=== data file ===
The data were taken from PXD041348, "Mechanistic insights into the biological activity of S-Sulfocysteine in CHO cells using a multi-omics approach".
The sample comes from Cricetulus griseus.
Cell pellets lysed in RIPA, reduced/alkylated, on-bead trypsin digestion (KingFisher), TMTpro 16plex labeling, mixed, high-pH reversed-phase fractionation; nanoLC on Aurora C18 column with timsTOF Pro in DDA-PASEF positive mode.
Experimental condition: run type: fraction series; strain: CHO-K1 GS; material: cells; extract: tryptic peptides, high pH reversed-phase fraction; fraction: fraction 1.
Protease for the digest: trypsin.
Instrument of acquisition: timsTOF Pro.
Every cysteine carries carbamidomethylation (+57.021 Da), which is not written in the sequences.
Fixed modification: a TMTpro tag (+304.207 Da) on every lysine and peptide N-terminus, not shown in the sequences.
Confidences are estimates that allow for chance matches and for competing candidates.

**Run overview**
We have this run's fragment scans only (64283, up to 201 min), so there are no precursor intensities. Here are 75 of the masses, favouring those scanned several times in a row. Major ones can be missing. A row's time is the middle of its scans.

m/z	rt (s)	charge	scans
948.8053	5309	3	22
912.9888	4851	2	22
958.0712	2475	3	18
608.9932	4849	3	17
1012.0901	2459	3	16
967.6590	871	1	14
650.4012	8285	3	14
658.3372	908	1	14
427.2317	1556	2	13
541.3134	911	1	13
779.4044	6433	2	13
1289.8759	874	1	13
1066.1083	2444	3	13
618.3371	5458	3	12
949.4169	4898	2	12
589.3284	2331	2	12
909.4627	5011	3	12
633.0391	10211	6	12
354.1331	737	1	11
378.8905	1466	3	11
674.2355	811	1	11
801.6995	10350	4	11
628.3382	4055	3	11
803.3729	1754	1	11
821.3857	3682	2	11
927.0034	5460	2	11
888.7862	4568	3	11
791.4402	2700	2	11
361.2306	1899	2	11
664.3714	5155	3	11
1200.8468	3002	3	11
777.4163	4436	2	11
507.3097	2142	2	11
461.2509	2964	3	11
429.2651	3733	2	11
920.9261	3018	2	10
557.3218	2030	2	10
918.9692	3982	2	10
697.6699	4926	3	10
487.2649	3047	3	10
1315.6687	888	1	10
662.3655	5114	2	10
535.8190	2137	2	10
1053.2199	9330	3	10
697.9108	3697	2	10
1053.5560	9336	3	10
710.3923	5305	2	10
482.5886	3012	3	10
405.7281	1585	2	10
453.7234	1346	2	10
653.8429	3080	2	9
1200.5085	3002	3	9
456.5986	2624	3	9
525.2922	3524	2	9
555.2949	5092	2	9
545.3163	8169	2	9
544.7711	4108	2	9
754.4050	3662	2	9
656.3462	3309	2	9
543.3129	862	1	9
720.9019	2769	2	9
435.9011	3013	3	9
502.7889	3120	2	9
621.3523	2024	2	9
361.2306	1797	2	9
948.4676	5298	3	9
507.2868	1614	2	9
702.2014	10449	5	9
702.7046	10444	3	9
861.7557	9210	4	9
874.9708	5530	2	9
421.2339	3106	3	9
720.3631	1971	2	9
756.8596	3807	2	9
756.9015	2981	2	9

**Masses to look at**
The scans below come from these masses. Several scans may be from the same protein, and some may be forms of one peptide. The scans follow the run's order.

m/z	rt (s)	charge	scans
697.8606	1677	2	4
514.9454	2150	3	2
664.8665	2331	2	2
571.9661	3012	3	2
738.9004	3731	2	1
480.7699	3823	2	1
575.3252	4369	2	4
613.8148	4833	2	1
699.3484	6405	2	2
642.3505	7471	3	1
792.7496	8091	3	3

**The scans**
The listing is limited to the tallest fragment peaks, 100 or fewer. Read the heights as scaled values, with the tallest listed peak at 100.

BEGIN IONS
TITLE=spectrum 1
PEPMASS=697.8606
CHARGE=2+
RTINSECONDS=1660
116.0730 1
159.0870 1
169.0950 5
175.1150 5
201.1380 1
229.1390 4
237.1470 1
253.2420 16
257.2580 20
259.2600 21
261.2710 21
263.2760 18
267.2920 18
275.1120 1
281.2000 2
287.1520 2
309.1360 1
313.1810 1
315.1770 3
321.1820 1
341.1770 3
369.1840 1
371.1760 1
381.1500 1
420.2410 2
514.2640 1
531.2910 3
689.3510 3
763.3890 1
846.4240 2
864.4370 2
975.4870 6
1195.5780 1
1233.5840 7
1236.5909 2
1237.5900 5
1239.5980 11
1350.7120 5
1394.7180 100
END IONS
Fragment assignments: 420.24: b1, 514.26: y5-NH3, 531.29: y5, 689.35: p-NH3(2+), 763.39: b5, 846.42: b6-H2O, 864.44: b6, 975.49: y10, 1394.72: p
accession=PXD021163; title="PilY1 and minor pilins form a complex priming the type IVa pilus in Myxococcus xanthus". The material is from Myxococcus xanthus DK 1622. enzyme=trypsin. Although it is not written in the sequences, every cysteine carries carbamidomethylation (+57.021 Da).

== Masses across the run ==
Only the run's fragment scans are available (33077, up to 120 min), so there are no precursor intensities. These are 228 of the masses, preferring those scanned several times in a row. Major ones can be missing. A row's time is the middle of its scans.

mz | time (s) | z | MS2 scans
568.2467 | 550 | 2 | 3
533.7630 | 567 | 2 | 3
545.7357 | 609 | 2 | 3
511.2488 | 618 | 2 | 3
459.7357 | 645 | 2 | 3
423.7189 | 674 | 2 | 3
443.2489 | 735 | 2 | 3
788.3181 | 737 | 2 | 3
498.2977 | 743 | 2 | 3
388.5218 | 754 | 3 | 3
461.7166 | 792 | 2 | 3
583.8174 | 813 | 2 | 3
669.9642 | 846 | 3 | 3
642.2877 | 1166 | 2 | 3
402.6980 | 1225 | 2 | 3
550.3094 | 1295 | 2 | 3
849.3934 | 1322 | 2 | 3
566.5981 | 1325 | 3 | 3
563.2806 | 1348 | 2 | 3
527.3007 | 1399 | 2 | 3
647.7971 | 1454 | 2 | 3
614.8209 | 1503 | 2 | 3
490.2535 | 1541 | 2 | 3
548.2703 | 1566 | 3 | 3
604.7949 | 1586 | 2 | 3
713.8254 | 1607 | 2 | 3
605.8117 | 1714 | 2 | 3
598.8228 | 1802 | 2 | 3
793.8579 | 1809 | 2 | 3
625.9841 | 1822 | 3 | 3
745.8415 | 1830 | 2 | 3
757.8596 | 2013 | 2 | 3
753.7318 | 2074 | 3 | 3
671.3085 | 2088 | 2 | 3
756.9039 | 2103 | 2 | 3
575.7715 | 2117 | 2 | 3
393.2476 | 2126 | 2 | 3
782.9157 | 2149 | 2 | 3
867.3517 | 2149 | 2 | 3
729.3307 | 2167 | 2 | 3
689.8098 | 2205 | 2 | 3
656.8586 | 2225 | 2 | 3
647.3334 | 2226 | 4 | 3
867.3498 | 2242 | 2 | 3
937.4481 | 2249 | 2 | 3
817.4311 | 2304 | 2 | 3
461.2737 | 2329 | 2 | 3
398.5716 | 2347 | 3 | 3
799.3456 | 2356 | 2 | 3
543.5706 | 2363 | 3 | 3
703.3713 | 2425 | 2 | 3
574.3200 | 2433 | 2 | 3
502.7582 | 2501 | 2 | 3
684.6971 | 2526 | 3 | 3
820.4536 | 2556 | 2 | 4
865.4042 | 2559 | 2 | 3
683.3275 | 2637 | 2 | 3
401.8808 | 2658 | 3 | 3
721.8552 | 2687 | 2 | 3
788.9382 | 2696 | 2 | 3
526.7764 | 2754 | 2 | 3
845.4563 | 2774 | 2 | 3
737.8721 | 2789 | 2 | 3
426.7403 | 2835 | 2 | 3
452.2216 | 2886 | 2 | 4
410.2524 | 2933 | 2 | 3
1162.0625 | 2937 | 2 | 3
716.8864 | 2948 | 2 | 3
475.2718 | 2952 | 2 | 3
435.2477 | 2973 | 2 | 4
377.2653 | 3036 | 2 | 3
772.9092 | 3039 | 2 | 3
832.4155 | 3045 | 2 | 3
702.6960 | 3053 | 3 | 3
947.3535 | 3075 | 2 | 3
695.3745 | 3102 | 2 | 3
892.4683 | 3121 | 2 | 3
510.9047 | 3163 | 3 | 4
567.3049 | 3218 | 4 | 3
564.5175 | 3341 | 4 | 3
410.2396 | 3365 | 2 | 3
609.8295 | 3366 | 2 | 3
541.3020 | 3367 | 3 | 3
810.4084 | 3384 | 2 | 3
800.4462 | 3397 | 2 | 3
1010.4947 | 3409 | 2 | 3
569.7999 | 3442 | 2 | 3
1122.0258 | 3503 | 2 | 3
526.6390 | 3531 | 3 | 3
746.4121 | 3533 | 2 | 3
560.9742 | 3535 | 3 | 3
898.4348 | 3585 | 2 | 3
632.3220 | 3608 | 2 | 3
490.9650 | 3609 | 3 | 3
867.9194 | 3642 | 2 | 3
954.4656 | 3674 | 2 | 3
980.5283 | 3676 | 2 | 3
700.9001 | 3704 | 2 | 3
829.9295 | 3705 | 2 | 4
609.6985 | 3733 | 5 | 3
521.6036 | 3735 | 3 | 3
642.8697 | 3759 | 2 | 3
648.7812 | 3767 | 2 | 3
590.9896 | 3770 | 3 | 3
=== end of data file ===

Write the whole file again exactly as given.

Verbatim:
The data were taken from PXD041348, "Mechanistic insights into the biological activity of S-Sulfocysteine in CHO cells using a multi-omics approach".
The sample comes from Cricetulus griseus.
Cell pellets lysed in RIPA, reduced/alkylated, on-bead trypsin digestion (KingFisher), TMTpro 16plex labeling, mixed, high-pH reversed-phase fractionation; nanoLC on Aurora C18 column with timsTOF Pro in DDA-PASEF positive mode.
Experimental condition: run type: fraction series; strain: CHO-K1 GS; material: cells; extract: tryptic peptides, high pH reversed-phase fraction; fraction: fraction 1.
Protease for the digest: trypsin.
Instrument of acquisition: timsTOF Pro.
Every cysteine carries carbamidomethylation (+57.021 Da), which is not written in the sequences.
Fixed modification: a TMTpro tag (+304.207 Da) on every lysine and peptide N-terminus, not shown in the sequences.
Confidences are estimates that allow for chance matches and for competing candidates.

**Run overview**
We have this run's fragment scans only (64283, up to 201 min), so there are no precursor intensities. Here are 75 of the masses, favouring those scanned several times in a row. Major ones can be missing. A row's time is the middle of its scans.

m/z	rt (s)	charge	scans
948.8053	5309	3	22
912.9888	4851	2	22
958.0712	2475	3	18
608.9932	4849	3	17
1012.0901	2459	3	16
967.6590	871	1	14
650.4012	8285	3	14
658.3372	908	1	14
427.2317	1556	2	13
541.3134	911	1	13
779.4044	6433	2	13
1289.8759	874	1	13
1066.1083	2444	3	13
618.3371	5458	3	12
949.4169	4898	2	12
589.3284	2331	2	12
909.4627	5011	3	12
633.0391	10211	6	12
354.1331	737	1	11
378.8905	1466	3	11
674.2355	811	1	11
801.6995	10350	4	11
628.3382	4055	3	11
803.3729	1754	1	11
821.3857	3682	2	11
927.0034	5460	2	11
888.7862	4568	3	11
791.4402	2700	2	11
361.2306	1899	2	11
664.3714	5155	3	11
1200.8468	3002	3	11
777.4163	4436	2	11
507.3097	2142	2	11
461.2509	2964	3	11
429.2651	3733	2	11
920.9261	3018	2	10
557.3218	2030	2	10
918.9692	3982	2	10
697.6699	4926	3	10
487.2649	3047	3	10
1315.6687	888	1	10
662.3655	5114	2	10
535.8190	2137	2	10
1053.2199	9330	3	10
697.9108	3697	2	10
1053.5560	9336	3	10
710.3923	5305	2	10
482.5886	3012	3	10
405.7281	1585	2	10
453.7234	1346	2	10
653.8429	3080	2	9
1200.5085	3002	3	9
456.5986	2624	3	9
525.2922	3524	2	9
555.2949	5092	2	9
545.3163	8169	2	9
544.7711	4108	2	9
754.4050	3662	2	9
656.3462	3309	2	9
543.3129	862	1	9
720.9019	2769	2	9
435.9011	3013	3	9
502.7889	3120	2	9
621.3523	2024	2	9
361.2306	1797	2	9
948.4676	5298	3	9
507.2868	1614	2	9
702.2014	10449	5	9
702.7046	10444	3	9
861.7557	9210	4	9
874.9708	5530	2	9
421.2339	3106	3	9
720.3631	1971	2	9
756.8596	3807	2	9
756.9015	2981	2	9

**Masses to look at**
The scans below come from these masses. Several scans may be from the same protein, and some may be forms of one peptide. The scans follow the run's order.

m/z	rt (s)	charge	scans
697.8606	1677	2	4
514.9454	2150	3	2
664.8665	2331	2	2
571.9661	3012	3	2
738.9004	3731	2	1
480.7699	3823	2	1
575.3252	4369	2	4
613.8148	4833	2	1
699.3484	6405	2	2
642.3505	7471	3	1
792.7496	8091	3	3

**The scans**
The listing is limited to the tallest fragment peaks, 100 or fewer. Read the heights as scaled values, with the tallest listed peak at 100.

BEGIN IONS
TITLE=spectrum 1
PEPMASS=697.8606
CHARGE=2+
RTINSECONDS=1660
116.0730 1
159.0870 1
169.0950 5
175.1150 5
201.1380 1
229.1390 4
237.1470 1
253.2420 16
257.2580 20
259.2600 21
261.2710 21
263.2760 18
267.2920 18
275.1120 1
281.2000 2
287.1520 2
309.1360 1
313.1810 1
315.1770 3
321.1820 1
341.1770 3
369.1840 1
371.1760 1
381.1500 1
420.2410 2
514.2640 1
531.2910 3
689.3510 3
763.3890 1
846.4240 2
864.4370 2
975.4870 6
1195.5780 1
1233.5840 7
1236.5909 2
1237.5900 5
1239.5980 11
1350.7120 5
1394.7180 100
END IONS
Fragment assignments: 420.24: b1, 514.26: y5-NH3, 531.29: y5, 689.35: p-NH3(2+), 763.39: b5, 846.42: b6-H2O, 864.44: b6, 975.49: y10, 1394.72: p
accession=PXD021163; title="PilY1 and minor pilins form a complex priming the type IVa pilus in Myxococcus xanthus". The material is from Myxococcus xanthus DK 1622. enzyme=trypsin. Although it is not written in the sequences, every cysteine carries carbamidomethylation (+57.021 Da).

== Masses across the run ==
Only the run's fragment scans are available (33077, up to 120 min), so there are no precursor intensities. These are 228 of the masses, preferring those scanned several times in a row. Major ones can be missing. A row's time is the middle of its scans.

mz | time (s) | z | MS2 scans
568.2467 | 550 | 2 | 3
533.7630 | 567 | 2 | 3
545.7357 | 609 | 2 | 3
511.2488 | 618 | 2 | 3
459.7357 | 645 | 2 | 3
423.7189 | 674 | 2 | 3
443.2489 | 735 | 2 | 3
788.3181 | 737 | 2 | 3
498.2977 | 743 | 2 | 3
388.5218 | 754 | 3 | 3
461.7166 | 792 | 2 | 3
583.8174 | 813 | 2 | 3
669.9642 | 846 | 3 | 3
642.2877 | 1166 | 2 | 3
402.6980 | 1225 | 2 | 3
550.3094 | 1295 | 2 | 3
849.3934 | 1322 | 2 | 3
566.5981 | 1325 | 3 | 3
563.2806 | 1348 | 2 | 3
527.3007 | 1399 | 2 | 3
647.7971 | 1454 | 2 | 3
614.8209 | 1503 | 2 | 3
490.2535 | 1541 | 2 | 3
548.2703 | 1566 | 3 | 3
604.7949 | 1586 | 2 | 3
713.8254 | 1607 | 2 | 3
605.8117 | 1714 | 2 | 3
598.8228 | 1802 | 2 | 3
793.8579 | 1809 | 2 | 3
625.9841 | 1822 | 3 | 3
745.8415 | 1830 | 2 | 3
757.8596 | 2013 | 2 | 3
753.7318 | 2074 | 3 | 3
671.3085 | 2088 | 2 | 3
756.9039 | 2103 | 2 | 3
575.7715 | 2117 | 2 | 3
393.2476 | 2126 | 2 | 3
782.9157 | 2149 | 2 | 3
867.3517 | 2149 | 2 | 3
729.3307 | 2167 | 2 | 3
689.8098 | 2205 | 2 | 3
656.8586 | 2225 | 2 | 3
647.3334 | 2226 | 4 | 3
867.3498 | 2242 | 2 | 3
937.4481 | 2249 | 2 | 3
817.4311 | 2304 | 2 | 3
461.2737 | 2329 | 2 | 3
398.5716 | 2347 | 3 | 3
799.3456 | 2356 | 2 | 3
543.5706 | 2363 | 3 | 3
703.3713 | 2425 | 2 | 3
574.3200 | 2433 | 2 | 3
502.7582 | 2501 | 2 | 3
684.6971 | 2526 | 3 | 3
820.4536 | 2556 | 2 | 4
865.4042 | 2559 | 2 | 3
683.3275 | 2637 | 2 | 3
401.8808 | 2658 | 3 | 3
721.8552 | 2687 | 2 | 3
788.9382 | 2696 | 2 | 3
526.7764 | 2754 | 2 | 3
845.4563 | 2774 | 2 | 3
737.8721 | 2789 | 2 | 3
426.7403 | 2835 | 2 | 3
452.2216 | 2886 | 2 | 4
410.2524 | 2933 | 2 | 3
1162.0625 | 2937 | 2 | 3
716.8864 | 2948 | 2 | 3
475.2718 | 2952 | 2 | 3
435.2477 | 2973 | 2 | 4
377.2653 | 3036 | 2 | 3
772.9092 | 3039 | 2 | 3
832.4155 | 3045 | 2 | 3
702.6960 | 3053 | 3 | 3
947.3535 | 3075 | 2 | 3
695.3745 | 3102 | 2 | 3
892.4683 | 3121 | 2 | 3
510.9047 | 3163 | 3 | 4
567.3049 | 3218 | 4 | 3
564.5175 | 3341 | 4 | 3
410.2396 | 3365 | 2 | 3
609.8295 | 3366 | 2 | 3
541.3020 | 3367 | 3 | 3
810.4084 | 3384 | 2 | 3
800.4462 | 3397 | 2 | 3
1010.4947 | 3409 | 2 | 3
569.7999 | 3442 | 2 | 3
1122.0258 | 3503 | 2 | 3
526.6390 | 3531 | 3 | 3
746.4121 | 3533 | 2 | 3
560.9742 | 3535 | 3 | 3
898.4348 | 3585 | 2 | 3
632.3220 | 3608 | 2 | 3
490.9650 | 3609 | 3 | 3
867.9194 | 3642 | 2 | 3
954.4656 | 3674 | 2 | 3
980.5283 | 3676 | 2 | 3
700.9001 | 3704 | 2 | 3
829.9295 | 3705 | 2 | 4
609.6985 | 3733 | 5 | 3
521.6036 | 3735 | 3 | 3
642.8697 | 3759 | 2 | 3
648.7812 | 3767 | 2 | 3
590.9896 | 3770 | 3 | 3